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High-temperature pairing in a strongly interacting two-dimensional Fermi gas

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Science  26 Jan 2018:
Vol. 359, Issue 6374, pp. 452-455
DOI: 10.1126/science.aan5950
  • Fig. 1 Exploring fermion pairing in a strongly interacting 2D Fermi gas.

    (A) Schematic phase diagram of the BEC-BCS crossover. In this work, we investigated the nature of pairing in the normal phase of the crossover regime between the weakly interacting Bose and Fermi liquids. (B) Illustration of RF spectroscopy of a 2D two-component Fermi gas. Pairing and many-body effects shift the atomic transition frequencies between the hyperfine states Embedded Image, which results in observable signatures in the RF response of the system. (C) Absorption images of the cloud [taken at ln(kFa2D) ≈ 1.5 and T/TF ~ 0.3] without RF (reference) and with RF at a particular frequency, and the difference between the two images. The ring feature in δn(r) reveals the density dependence of the RF response. (D) Spatially resolved spectral response function reconstructed from absorption images taken at different RF frequencies. At low temperatures in the spin-balanced sample, the occupation of the free-particle branch is too low to be observable, which makes it difficult to distinguish between mean-field shifts and pairing effects.

  • Fig. 2 Quasi-particle spectroscopy in the BEC and BCS limits.

    (A) We created a slightly imbalanced mixture of hyperfine states so as to artificially populate the free-particle branch. The density distributions of the majority and minority spins are shown, as well as the corresponding local imbalance (inset). (B and C) Schematic illustration of single-particle dispersion relations in the BEC and BCS limits at zero temperature. Paired atoms reside in the lowest branch (Bound) and are transferred to the continuum of unoccupied states. The excess majority atoms are unpaired and occupy the upper quasi-particle (Free) branch in the spectrum preferentially at k ~ 0 (BEC) and k ~ kF (BCS). The energy difference between the free-particle dispersion in a noninteracting system (blue dashed line) and the continuum (blue solid line) is the bare hyperfine transition energy and serves as the reference for (D) and (E). (D and E) The transition of paired atoms into the continuum yields an asymmetric response with a sharp threshold in the RF spectral function. The quasi-particle transition contributes another peak, which appears at ωRF = 0 on the BEC side and ωRF = –Δ on the BCS side, where Δ is the BCS gap parameter. Their relative difference yields the pairing energy ΔE, which reveals the distinction between two-body (ΔE ~ EB) and many-body pairing (ΔE > EB) in the two limits.

  • Fig. 3 From two-body dimers to many-body pairing.

    The spatially resolved response function I(r, ωRF) shows qualitatively different behavior for two different scattering lengths. (A and B) I(r, ωRF) for central ln(kFa2D) ~ –0.5 and 1.0, respectively. The gray lines correspond to local T/TF ~ 0.7 in (A) and T/TF ~ 1 in (B). The 3D visualization was obtained by using a linear interpolation between 3000 data points, each of which is an average of 30 realizations. The black solid line is the peak position of the free branch, the red line is the threshold position of the bound branch, and the black dashed line is displaced from the free peak by the two-body binding energy EB. The energy difference between free and bound branches is the pairing energy ΔE, which is seen to agree with EB in (A) (BEC regime) but exceeds EB in (B) (crossover regime). The differential density dependence of the energy of the two branches implies that the pair wave function is strongly modified by the many-body system. (C and D) Local spectra at a fixed radius indicated by gray lines in (A) and (B) corresponding to a homogeneous system with T/TF ~ 0.7 and 1, respectively. The solid blue curves are the fits to the data; the black and red curves are Gaussian and threshold fits to the two branches (21).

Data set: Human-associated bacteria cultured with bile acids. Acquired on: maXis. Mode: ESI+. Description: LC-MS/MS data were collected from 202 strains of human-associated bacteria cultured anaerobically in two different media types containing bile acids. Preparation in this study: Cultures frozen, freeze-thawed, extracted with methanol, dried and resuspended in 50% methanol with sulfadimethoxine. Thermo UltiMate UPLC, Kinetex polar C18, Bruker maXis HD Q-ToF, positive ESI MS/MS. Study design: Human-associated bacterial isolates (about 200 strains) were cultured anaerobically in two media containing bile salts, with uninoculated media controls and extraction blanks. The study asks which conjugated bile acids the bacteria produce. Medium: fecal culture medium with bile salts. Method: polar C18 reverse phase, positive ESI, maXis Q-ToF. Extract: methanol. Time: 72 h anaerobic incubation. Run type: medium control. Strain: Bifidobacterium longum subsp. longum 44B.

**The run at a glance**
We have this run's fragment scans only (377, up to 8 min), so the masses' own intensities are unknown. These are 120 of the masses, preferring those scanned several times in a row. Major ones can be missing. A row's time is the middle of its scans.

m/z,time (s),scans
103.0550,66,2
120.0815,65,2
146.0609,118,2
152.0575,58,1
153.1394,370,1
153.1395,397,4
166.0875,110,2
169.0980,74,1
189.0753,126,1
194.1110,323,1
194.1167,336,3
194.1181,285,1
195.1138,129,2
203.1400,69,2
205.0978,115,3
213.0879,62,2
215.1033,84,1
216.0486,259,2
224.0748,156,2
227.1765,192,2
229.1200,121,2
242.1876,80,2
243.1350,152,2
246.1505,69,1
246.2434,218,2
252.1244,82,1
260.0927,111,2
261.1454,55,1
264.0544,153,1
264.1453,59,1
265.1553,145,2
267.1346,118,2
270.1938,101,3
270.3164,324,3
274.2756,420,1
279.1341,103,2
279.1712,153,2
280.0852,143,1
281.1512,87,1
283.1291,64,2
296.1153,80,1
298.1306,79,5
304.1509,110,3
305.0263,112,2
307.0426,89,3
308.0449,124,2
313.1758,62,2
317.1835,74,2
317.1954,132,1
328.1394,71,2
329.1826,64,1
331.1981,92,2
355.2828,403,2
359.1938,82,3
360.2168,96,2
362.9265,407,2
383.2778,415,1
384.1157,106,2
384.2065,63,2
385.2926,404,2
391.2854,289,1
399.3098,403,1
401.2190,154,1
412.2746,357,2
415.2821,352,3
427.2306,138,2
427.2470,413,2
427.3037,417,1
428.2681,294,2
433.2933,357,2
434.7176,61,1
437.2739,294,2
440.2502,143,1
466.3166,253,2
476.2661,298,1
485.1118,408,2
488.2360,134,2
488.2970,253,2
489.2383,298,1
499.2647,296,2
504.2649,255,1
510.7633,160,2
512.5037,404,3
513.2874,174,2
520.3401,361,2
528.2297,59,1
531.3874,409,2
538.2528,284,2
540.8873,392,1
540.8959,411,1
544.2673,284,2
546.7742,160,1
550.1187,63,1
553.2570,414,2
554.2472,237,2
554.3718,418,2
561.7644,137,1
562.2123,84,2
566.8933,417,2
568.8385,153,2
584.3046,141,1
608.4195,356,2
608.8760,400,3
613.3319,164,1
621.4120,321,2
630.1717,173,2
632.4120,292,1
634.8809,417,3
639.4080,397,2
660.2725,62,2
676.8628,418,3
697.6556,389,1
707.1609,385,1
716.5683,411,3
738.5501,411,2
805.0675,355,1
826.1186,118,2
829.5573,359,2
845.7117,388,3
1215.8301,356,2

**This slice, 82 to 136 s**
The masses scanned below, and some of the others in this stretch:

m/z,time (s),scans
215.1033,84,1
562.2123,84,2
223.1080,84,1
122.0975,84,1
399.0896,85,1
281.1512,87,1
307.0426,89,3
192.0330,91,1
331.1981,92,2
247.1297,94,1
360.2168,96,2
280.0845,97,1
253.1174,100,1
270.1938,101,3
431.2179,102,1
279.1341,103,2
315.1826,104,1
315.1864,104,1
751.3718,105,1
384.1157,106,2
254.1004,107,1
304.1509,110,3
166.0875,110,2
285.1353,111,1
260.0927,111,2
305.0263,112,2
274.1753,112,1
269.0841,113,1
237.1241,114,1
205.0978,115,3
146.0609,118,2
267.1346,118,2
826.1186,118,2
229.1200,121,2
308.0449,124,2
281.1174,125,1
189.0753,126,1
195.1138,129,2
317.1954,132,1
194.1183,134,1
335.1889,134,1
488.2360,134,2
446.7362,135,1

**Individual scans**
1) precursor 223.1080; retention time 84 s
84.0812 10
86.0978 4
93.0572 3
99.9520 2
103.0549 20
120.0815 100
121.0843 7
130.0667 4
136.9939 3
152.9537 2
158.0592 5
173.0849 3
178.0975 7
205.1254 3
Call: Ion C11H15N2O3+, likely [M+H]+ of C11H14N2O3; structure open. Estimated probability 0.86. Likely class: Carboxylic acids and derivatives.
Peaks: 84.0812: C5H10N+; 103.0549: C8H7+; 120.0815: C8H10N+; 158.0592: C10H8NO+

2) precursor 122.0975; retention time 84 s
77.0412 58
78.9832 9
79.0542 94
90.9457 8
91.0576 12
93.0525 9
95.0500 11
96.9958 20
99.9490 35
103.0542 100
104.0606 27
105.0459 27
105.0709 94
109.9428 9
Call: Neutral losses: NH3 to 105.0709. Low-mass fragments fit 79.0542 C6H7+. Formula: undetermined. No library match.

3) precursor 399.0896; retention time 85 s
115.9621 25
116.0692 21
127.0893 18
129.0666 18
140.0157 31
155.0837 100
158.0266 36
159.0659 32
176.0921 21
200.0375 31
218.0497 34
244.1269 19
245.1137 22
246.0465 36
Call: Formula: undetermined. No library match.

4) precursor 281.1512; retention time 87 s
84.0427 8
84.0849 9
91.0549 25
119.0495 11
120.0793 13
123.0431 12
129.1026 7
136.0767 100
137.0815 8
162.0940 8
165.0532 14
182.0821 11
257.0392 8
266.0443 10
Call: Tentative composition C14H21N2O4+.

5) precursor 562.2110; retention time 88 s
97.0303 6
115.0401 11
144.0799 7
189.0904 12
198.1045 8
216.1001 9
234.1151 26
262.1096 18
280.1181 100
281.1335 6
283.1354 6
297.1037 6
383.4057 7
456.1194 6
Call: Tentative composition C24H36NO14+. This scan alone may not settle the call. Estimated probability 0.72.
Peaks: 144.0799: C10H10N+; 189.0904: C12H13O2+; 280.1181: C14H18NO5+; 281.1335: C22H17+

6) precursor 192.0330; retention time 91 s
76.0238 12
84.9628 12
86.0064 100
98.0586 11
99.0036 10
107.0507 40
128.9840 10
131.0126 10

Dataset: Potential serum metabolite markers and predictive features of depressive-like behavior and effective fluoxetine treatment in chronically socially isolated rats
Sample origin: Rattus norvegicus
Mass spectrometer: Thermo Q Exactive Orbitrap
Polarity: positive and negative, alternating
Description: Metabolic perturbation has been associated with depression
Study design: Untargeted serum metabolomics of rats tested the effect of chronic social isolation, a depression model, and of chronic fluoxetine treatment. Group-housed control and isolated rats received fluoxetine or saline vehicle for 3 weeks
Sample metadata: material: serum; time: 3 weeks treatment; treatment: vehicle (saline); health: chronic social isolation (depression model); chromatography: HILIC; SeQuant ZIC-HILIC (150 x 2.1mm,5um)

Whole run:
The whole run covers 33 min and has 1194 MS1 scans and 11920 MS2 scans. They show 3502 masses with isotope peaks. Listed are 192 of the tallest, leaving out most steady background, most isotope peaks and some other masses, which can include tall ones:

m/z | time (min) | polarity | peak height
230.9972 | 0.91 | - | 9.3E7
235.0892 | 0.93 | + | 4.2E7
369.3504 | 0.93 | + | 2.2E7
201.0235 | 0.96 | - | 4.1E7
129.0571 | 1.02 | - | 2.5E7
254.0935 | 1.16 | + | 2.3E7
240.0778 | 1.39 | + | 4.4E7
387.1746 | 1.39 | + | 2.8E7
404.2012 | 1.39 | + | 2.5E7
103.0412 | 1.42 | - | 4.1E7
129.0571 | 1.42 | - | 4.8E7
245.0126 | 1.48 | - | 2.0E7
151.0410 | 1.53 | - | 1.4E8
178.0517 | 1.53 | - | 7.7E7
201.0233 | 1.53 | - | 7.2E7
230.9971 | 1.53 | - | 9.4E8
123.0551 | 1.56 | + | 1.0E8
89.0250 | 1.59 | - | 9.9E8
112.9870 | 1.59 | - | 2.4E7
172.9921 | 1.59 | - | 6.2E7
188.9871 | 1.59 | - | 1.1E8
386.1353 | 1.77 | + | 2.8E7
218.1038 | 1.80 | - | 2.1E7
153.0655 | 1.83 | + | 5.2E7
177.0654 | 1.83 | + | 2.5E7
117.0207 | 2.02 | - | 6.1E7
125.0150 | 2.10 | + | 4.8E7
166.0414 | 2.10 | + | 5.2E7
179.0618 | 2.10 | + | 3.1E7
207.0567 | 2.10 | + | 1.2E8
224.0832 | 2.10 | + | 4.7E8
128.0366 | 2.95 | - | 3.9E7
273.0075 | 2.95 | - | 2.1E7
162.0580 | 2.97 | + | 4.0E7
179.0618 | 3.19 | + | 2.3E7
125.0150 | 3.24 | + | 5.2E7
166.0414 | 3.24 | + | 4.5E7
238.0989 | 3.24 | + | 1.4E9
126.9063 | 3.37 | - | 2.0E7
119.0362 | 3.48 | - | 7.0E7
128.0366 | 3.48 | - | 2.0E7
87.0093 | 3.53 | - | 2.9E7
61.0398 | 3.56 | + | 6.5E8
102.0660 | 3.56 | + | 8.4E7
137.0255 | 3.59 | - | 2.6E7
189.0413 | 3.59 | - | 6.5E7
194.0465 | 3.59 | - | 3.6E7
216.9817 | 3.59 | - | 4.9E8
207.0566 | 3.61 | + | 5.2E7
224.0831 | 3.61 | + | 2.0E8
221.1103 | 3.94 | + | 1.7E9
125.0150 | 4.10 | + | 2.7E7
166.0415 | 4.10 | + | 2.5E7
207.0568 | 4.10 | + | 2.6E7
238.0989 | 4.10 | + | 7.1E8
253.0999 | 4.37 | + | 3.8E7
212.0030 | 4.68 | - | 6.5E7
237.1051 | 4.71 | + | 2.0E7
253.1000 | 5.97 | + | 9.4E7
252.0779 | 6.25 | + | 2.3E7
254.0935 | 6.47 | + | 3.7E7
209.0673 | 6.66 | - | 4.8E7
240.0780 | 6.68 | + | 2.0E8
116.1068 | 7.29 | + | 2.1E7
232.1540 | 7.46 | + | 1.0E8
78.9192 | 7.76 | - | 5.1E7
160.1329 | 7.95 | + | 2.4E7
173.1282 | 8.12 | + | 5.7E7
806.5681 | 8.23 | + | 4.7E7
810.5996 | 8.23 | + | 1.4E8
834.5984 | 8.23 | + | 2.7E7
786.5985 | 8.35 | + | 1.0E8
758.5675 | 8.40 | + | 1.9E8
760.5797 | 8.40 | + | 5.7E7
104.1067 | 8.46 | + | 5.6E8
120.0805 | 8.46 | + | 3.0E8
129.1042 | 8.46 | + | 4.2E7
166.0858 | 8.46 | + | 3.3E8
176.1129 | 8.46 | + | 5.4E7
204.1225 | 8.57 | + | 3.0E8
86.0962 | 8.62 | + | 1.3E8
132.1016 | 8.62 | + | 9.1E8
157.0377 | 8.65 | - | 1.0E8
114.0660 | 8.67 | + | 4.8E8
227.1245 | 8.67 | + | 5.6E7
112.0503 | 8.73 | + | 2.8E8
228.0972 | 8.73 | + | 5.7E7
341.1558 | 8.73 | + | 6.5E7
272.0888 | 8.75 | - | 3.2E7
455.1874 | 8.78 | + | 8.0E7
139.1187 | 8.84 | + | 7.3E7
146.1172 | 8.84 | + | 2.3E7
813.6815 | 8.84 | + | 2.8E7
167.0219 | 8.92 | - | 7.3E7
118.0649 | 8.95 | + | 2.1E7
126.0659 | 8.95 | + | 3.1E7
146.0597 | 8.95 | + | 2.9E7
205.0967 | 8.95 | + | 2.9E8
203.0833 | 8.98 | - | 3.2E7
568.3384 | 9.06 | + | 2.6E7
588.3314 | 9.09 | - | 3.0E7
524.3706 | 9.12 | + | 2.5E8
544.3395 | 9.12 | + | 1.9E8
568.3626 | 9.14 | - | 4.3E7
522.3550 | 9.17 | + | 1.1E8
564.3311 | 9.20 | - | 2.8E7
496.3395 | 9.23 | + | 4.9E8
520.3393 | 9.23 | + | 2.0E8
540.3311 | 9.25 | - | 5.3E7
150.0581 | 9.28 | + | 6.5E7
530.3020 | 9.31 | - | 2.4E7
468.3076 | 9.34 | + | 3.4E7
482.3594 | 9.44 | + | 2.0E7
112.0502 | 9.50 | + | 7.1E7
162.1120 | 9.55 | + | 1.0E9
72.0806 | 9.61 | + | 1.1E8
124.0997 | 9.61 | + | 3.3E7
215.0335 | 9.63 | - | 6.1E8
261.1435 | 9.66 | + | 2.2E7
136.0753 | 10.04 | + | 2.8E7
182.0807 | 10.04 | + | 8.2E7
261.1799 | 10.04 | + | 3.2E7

• Fig. 4 Normal phase in the 2D BEC-BCS crossover regime.

    (A) Pairing energy ΔE in units of EB plotted as a function of T/TF for different interaction strengths [central ln(kFa2D)]. Each point in (A) is the result of fits to local spectra (Fig. 3, C and D), which are averaged over 30 shots. (B) Many-body–induced high-temperature pairing. We plot ΔE/EB as a function of ln(kFa2D) for fixed ratio T/TF ~ 0.5. Red and blue circles correspond to measurements taken with Embedded Image and Embedded Image mixtures, respectively. The dashed black line is a guide to the eye. The errors indicated as shaded bands in (A) and bars in (B) are obtained from the fitting procedure explained in (21). For ln(kFa2D) ≤ 0.5 (strong attraction), we have ΔE/EB ~ 1, with negligible density dependence, indicating two-body pairing. For larger ln(kFa2D) (less attraction), ΔE/EB exceeds 1 and reaches a maximum of 2.6 before showing a downward trend. At ln(kFa2D) ~ 1, we have a critical temperature of Tc ~ 0.17TF (8), which indicates the onset of many-body pairing at temperatures several times Tc.

Supplementary Materials

  • High-temperature pairing in a strongly interacting two-dimensional Fermi gas

    Puneet A. Murthy, Mathias Neidig, Ralf Klemt, Luca Bayha, Igor Boettcher, Tilman Enss, Marvin Holten, Gerhard Zürn, Philipp M. Preiss, Selim Jochim

    Materials/Methods, Supplementary Text, Tables, Figures, and/or References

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    • Materials and Methods
    • Supplementary text
    • Fig. S1 to S8
    • Table S1
    • References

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